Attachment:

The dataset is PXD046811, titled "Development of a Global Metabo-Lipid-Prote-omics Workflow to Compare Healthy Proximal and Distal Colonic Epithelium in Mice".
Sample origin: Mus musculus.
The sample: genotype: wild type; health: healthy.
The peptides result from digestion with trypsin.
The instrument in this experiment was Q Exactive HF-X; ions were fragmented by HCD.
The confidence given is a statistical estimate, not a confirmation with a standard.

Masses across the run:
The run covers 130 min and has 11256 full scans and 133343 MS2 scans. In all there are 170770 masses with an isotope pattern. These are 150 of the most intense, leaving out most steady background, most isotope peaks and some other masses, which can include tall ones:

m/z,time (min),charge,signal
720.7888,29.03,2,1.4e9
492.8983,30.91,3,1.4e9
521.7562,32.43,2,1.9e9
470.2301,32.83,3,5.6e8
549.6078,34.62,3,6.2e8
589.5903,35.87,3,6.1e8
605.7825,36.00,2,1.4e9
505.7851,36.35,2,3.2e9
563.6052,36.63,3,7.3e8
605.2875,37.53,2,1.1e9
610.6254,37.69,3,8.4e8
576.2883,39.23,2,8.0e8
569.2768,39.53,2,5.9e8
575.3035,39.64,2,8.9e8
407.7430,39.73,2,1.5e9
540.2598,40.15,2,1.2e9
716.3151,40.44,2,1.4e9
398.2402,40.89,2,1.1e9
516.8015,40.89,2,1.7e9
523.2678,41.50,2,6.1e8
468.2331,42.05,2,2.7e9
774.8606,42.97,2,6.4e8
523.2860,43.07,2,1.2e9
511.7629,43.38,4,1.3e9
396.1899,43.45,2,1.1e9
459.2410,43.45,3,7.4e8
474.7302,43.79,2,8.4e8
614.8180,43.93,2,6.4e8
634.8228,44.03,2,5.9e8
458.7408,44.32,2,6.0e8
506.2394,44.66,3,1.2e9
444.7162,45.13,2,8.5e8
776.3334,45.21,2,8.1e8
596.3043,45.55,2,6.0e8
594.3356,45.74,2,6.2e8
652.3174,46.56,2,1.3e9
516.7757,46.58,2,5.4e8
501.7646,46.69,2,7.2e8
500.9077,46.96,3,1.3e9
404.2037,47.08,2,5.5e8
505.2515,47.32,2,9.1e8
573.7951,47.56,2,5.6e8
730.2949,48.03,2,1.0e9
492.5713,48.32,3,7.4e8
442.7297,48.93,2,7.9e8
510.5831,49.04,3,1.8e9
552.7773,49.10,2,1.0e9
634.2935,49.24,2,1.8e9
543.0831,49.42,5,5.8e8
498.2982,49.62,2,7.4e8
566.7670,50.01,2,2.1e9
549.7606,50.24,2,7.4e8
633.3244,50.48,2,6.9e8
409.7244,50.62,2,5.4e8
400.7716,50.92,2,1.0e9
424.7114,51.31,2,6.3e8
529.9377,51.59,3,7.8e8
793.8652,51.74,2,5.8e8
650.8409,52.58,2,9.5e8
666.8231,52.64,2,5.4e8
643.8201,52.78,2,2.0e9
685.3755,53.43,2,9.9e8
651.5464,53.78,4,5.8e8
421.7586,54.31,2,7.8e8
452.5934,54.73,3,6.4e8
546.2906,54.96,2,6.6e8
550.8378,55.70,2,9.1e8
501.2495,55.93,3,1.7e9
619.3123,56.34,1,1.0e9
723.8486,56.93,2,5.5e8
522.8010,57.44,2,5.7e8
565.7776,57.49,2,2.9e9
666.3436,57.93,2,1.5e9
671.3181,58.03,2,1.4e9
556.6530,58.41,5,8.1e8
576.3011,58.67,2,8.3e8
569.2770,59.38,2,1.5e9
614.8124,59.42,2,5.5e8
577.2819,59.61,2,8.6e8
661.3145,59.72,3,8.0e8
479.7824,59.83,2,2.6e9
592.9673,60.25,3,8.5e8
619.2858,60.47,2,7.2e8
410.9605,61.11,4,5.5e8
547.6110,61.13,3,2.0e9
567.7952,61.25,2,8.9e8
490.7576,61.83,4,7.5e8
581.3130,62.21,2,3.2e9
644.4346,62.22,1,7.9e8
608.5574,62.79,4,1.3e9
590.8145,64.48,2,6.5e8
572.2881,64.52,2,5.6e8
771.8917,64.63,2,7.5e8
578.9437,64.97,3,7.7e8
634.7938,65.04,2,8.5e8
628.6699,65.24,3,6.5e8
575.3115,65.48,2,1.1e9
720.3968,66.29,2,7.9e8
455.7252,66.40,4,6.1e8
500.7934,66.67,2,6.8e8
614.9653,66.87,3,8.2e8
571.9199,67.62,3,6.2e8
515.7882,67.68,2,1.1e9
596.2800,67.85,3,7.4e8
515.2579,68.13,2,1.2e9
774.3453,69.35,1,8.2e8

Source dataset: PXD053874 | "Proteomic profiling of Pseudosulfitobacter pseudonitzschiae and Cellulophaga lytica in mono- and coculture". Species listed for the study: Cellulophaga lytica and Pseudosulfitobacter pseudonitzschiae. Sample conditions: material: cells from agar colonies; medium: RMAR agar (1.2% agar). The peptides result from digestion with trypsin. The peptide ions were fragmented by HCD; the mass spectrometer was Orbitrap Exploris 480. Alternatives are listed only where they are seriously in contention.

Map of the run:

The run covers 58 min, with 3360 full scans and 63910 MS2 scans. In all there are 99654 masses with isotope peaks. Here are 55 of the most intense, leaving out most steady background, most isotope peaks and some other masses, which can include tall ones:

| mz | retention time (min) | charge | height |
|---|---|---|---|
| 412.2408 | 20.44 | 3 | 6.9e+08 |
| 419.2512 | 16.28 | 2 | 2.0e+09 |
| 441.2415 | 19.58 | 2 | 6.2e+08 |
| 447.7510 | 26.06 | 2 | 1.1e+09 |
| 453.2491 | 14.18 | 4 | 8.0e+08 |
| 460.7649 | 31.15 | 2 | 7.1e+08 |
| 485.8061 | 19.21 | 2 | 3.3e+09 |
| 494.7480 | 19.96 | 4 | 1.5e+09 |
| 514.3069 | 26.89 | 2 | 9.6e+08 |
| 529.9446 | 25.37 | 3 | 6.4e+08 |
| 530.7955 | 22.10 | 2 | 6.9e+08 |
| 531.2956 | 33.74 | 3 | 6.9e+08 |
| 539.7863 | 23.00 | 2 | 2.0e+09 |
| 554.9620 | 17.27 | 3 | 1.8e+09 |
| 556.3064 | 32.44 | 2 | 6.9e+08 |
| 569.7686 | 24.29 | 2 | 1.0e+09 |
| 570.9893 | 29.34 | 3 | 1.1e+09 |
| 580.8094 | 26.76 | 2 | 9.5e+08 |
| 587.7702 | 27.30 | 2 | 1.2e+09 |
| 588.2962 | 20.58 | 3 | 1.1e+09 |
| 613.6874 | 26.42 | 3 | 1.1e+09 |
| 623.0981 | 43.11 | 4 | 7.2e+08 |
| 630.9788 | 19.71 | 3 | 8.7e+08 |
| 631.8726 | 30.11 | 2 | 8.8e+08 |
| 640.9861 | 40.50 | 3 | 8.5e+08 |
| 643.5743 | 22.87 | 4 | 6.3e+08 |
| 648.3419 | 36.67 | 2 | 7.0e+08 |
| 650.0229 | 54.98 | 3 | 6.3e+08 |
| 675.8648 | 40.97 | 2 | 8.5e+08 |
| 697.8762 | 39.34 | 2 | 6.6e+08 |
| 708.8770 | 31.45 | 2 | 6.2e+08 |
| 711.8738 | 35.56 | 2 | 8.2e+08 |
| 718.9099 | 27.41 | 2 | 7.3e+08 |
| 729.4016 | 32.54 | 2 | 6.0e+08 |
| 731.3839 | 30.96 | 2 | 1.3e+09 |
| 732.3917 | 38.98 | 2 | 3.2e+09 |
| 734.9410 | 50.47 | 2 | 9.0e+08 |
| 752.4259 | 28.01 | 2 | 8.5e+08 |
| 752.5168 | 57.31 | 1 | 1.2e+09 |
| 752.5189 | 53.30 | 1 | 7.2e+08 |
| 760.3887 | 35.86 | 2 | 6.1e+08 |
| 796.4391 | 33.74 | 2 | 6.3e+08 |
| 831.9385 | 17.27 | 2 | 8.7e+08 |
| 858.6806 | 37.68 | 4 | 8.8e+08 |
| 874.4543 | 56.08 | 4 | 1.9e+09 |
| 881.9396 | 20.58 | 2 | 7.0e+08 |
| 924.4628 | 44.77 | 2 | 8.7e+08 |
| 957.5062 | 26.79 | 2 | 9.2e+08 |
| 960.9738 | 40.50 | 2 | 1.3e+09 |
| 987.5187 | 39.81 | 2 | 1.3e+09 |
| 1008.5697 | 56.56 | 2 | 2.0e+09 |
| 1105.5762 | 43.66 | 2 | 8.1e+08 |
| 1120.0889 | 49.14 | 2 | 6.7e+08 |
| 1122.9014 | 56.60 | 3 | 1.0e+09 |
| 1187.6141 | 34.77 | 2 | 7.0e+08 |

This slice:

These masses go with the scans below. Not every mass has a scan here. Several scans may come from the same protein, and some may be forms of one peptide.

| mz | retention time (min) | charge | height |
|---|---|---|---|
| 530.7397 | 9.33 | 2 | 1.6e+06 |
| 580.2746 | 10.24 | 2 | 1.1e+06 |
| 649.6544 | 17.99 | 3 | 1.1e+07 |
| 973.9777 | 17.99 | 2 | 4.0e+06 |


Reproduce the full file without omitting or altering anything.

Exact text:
The dataset is PXD046811, titled "Development of a Global Metabo-Lipid-Prote-omics Workflow to Compare Healthy Proximal and Distal Colonic Epithelium in Mice".
Sample origin: Mus musculus.
The sample: genotype: wild type; health: healthy.
The peptides result from digestion with trypsin.
The instrument in this experiment was Q Exactive HF-X; ions were fragmented by HCD.
The confidence given is a statistical estimate, not a confirmation with a standard.

Masses across the run:
The run covers 130 min and has 11256 full scans and 133343 MS2 scans. In all there are 170770 masses with an isotope pattern. These are 150 of the most intense, leaving out most steady background, most isotope peaks and some other masses, which can include tall ones:

m/z,time (min),charge,signal
720.7888,29.03,2,1.4e9
492.8983,30.91,3,1.4e9
521.7562,32.43,2,1.9e9
470.2301,32.83,3,5.6e8
549.6078,34.62,3,6.2e8
589.5903,35.87,3,6.1e8
605.7825,36.00,2,1.4e9
505.7851,36.35,2,3.2e9
563.6052,36.63,3,7.3e8
605.2875,37.53,2,1.1e9
610.6254,37.69,3,8.4e8
576.2883,39.23,2,8.0e8
569.2768,39.53,2,5.9e8
575.3035,39.64,2,8.9e8
407.7430,39.73,2,1.5e9
540.2598,40.15,2,1.2e9
716.3151,40.44,2,1.4e9
398.2402,40.89,2,1.1e9
516.8015,40.89,2,1.7e9
523.2678,41.50,2,6.1e8
468.2331,42.05,2,2.7e9
774.8606,42.97,2,6.4e8
523.2860,43.07,2,1.2e9
511.7629,43.38,4,1.3e9
396.1899,43.45,2,1.1e9
459.2410,43.45,3,7.4e8
474.7302,43.79,2,8.4e8
614.8180,43.93,2,6.4e8
634.8228,44.03,2,5.9e8
458.7408,44.32,2,6.0e8
506.2394,44.66,3,1.2e9
444.7162,45.13,2,8.5e8
776.3334,45.21,2,8.1e8
596.3043,45.55,2,6.0e8
594.3356,45.74,2,6.2e8
652.3174,46.56,2,1.3e9
516.7757,46.58,2,5.4e8
501.7646,46.69,2,7.2e8
500.9077,46.96,3,1.3e9
404.2037,47.08,2,5.5e8
505.2515,47.32,2,9.1e8
573.7951,47.56,2,5.6e8
730.2949,48.03,2,1.0e9
492.5713,48.32,3,7.4e8
442.7297,48.93,2,7.9e8
510.5831,49.04,3,1.8e9
552.7773,49.10,2,1.0e9
634.2935,49.24,2,1.8e9
543.0831,49.42,5,5.8e8
498.2982,49.62,2,7.4e8
566.7670,50.01,2,2.1e9
549.7606,50.24,2,7.4e8
633.3244,50.48,2,6.9e8
409.7244,50.62,2,5.4e8
400.7716,50.92,2,1.0e9
424.7114,51.31,2,6.3e8
529.9377,51.59,3,7.8e8
793.8652,51.74,2,5.8e8
650.8409,52.58,2,9.5e8
666.8231,52.64,2,5.4e8
643.8201,52.78,2,2.0e9
685.3755,53.43,2,9.9e8
651.5464,53.78,4,5.8e8
421.7586,54.31,2,7.8e8
452.5934,54.73,3,6.4e8
546.2906,54.96,2,6.6e8
550.8378,55.70,2,9.1e8
501.2495,55.93,3,1.7e9
619.3123,56.34,1,1.0e9
723.8486,56.93,2,5.5e8
522.8010,57.44,2,5.7e8
565.7776,57.49,2,2.9e9
666.3436,57.93,2,1.5e9
671.3181,58.03,2,1.4e9
556.6530,58.41,5,8.1e8
576.3011,58.67,2,8.3e8
569.2770,59.38,2,1.5e9
614.8124,59.42,2,5.5e8
577.2819,59.61,2,8.6e8
661.3145,59.72,3,8.0e8
479.7824,59.83,2,2.6e9
592.9673,60.25,3,8.5e8
619.2858,60.47,2,7.2e8
410.9605,61.11,4,5.5e8
547.6110,61.13,3,2.0e9
567.7952,61.25,2,8.9e8
490.7576,61.83,4,7.5e8
581.3130,62.21,2,3.2e9
644.4346,62.22,1,7.9e8
608.5574,62.79,4,1.3e9
590.8145,64.48,2,6.5e8
572.2881,64.52,2,5.6e8
771.8917,64.63,2,7.5e8
578.9437,64.97,3,7.7e8
634.7938,65.04,2,8.5e8
628.6699,65.24,3,6.5e8
575.3115,65.48,2,1.1e9
720.3968,66.29,2,7.9e8
455.7252,66.40,4,6.1e8
500.7934,66.67,2,6.8e8
614.9653,66.87,3,8.2e8
571.9199,67.62,3,6.2e8
515.7882,67.68,2,1.1e9
596.2800,67.85,3,7.4e8
515.2579,68.13,2,1.2e9
774.3453,69.35,1,8.2e8

Source dataset: PXD053874 | "Proteomic profiling of Pseudosulfitobacter pseudonitzschiae and Cellulophaga lytica in mono- and coculture". Species listed for the study: Cellulophaga lytica and Pseudosulfitobacter pseudonitzschiae. Sample conditions: material: cells from agar colonies; medium: RMAR agar (1.2% agar). The peptides result from digestion with trypsin. The peptide ions were fragmented by HCD; the mass spectrometer was Orbitrap Exploris 480. Alternatives are listed only where they are seriously in contention.

Map of the run:

The run covers 58 min, with 3360 full scans and 63910 MS2 scans. In all there are 99654 masses with isotope peaks. Here are 55 of the most intense, leaving out most steady background, most isotope peaks and some other masses, which can include tall ones:

| mz | retention time (min) | charge | height |
|---|---|---|---|
| 412.2408 | 20.44 | 3 | 6.9e+08 |
| 419.2512 | 16.28 | 2 | 2.0e+09 |
| 441.2415 | 19.58 | 2 | 6.2e+08 |
| 447.7510 | 26.06 | 2 | 1.1e+09 |
| 453.2491 | 14.18 | 4 | 8.0e+08 |
| 460.7649 | 31.15 | 2 | 7.1e+08 |
| 485.8061 | 19.21 | 2 | 3.3e+09 |
| 494.7480 | 19.96 | 4 | 1.5e+09 |
| 514.3069 | 26.89 | 2 | 9.6e+08 |
| 529.9446 | 25.37 | 3 | 6.4e+08 |
| 530.7955 | 22.10 | 2 | 6.9e+08 |
| 531.2956 | 33.74 | 3 | 6.9e+08 |
| 539.7863 | 23.00 | 2 | 2.0e+09 |
| 554.9620 | 17.27 | 3 | 1.8e+09 |
| 556.3064 | 32.44 | 2 | 6.9e+08 |
| 569.7686 | 24.29 | 2 | 1.0e+09 |
| 570.9893 | 29.34 | 3 | 1.1e+09 |
| 580.8094 | 26.76 | 2 | 9.5e+08 |
| 587.7702 | 27.30 | 2 | 1.2e+09 |
| 588.2962 | 20.58 | 3 | 1.1e+09 |
| 613.6874 | 26.42 | 3 | 1.1e+09 |
| 623.0981 | 43.11 | 4 | 7.2e+08 |
| 630.9788 | 19.71 | 3 | 8.7e+08 |
| 631.8726 | 30.11 | 2 | 8.8e+08 |
| 640.9861 | 40.50 | 3 | 8.5e+08 |
| 643.5743 | 22.87 | 4 | 6.3e+08 |
| 648.3419 | 36.67 | 2 | 7.0e+08 |
| 650.0229 | 54.98 | 3 | 6.3e+08 |
| 675.8648 | 40.97 | 2 | 8.5e+08 |
| 697.8762 | 39.34 | 2 | 6.6e+08 |
| 708.8770 | 31.45 | 2 | 6.2e+08 |
| 711.8738 | 35.56 | 2 | 8.2e+08 |
| 718.9099 | 27.41 | 2 | 7.3e+08 |
| 729.4016 | 32.54 | 2 | 6.0e+08 |
| 731.3839 | 30.96 | 2 | 1.3e+09 |
| 732.3917 | 38.98 | 2 | 3.2e+09 |
| 734.9410 | 50.47 | 2 | 9.0e+08 |
| 752.4259 | 28.01 | 2 | 8.5e+08 |
| 752.5168 | 57.31 | 1 | 1.2e+09 |
| 752.5189 | 53.30 | 1 | 7.2e+08 |
| 760.3887 | 35.86 | 2 | 6.1e+08 |
| 796.4391 | 33.74 | 2 | 6.3e+08 |
| 831.9385 | 17.27 | 2 | 8.7e+08 |
| 858.6806 | 37.68 | 4 | 8.8e+08 |
| 874.4543 | 56.08 | 4 | 1.9e+09 |
| 881.9396 | 20.58 | 2 | 7.0e+08 |
| 924.4628 | 44.77 | 2 | 8.7e+08 |
| 957.5062 | 26.79 | 2 | 9.2e+08 |
| 960.9738 | 40.50 | 2 | 1.3e+09 |
| 987.5187 | 39.81 | 2 | 1.3e+09 |
| 1008.5697 | 56.56 | 2 | 2.0e+09 |
| 1105.5762 | 43.66 | 2 | 8.1e+08 |
| 1120.0889 | 49.14 | 2 | 6.7e+08 |
| 1122.9014 | 56.60 | 3 | 1.0e+09 |
| 1187.6141 | 34.77 | 2 | 7.0e+08 |

This slice:

These masses go with the scans below. Not every mass has a scan here. Several scans may come from the same protein, and some may be forms of one peptide.

| mz | retention time (min) | charge | height |
|---|---|---|---|
| 530.7397 | 9.33 | 2 | 1.6e+06 |
| 580.2746 | 10.24 | 2 | 1.1e+06 |
| 649.6544 | 17.99 | 3 | 1.1e+07 |
| 973.9777 | 17.99 | 2 | 4.0e+06 |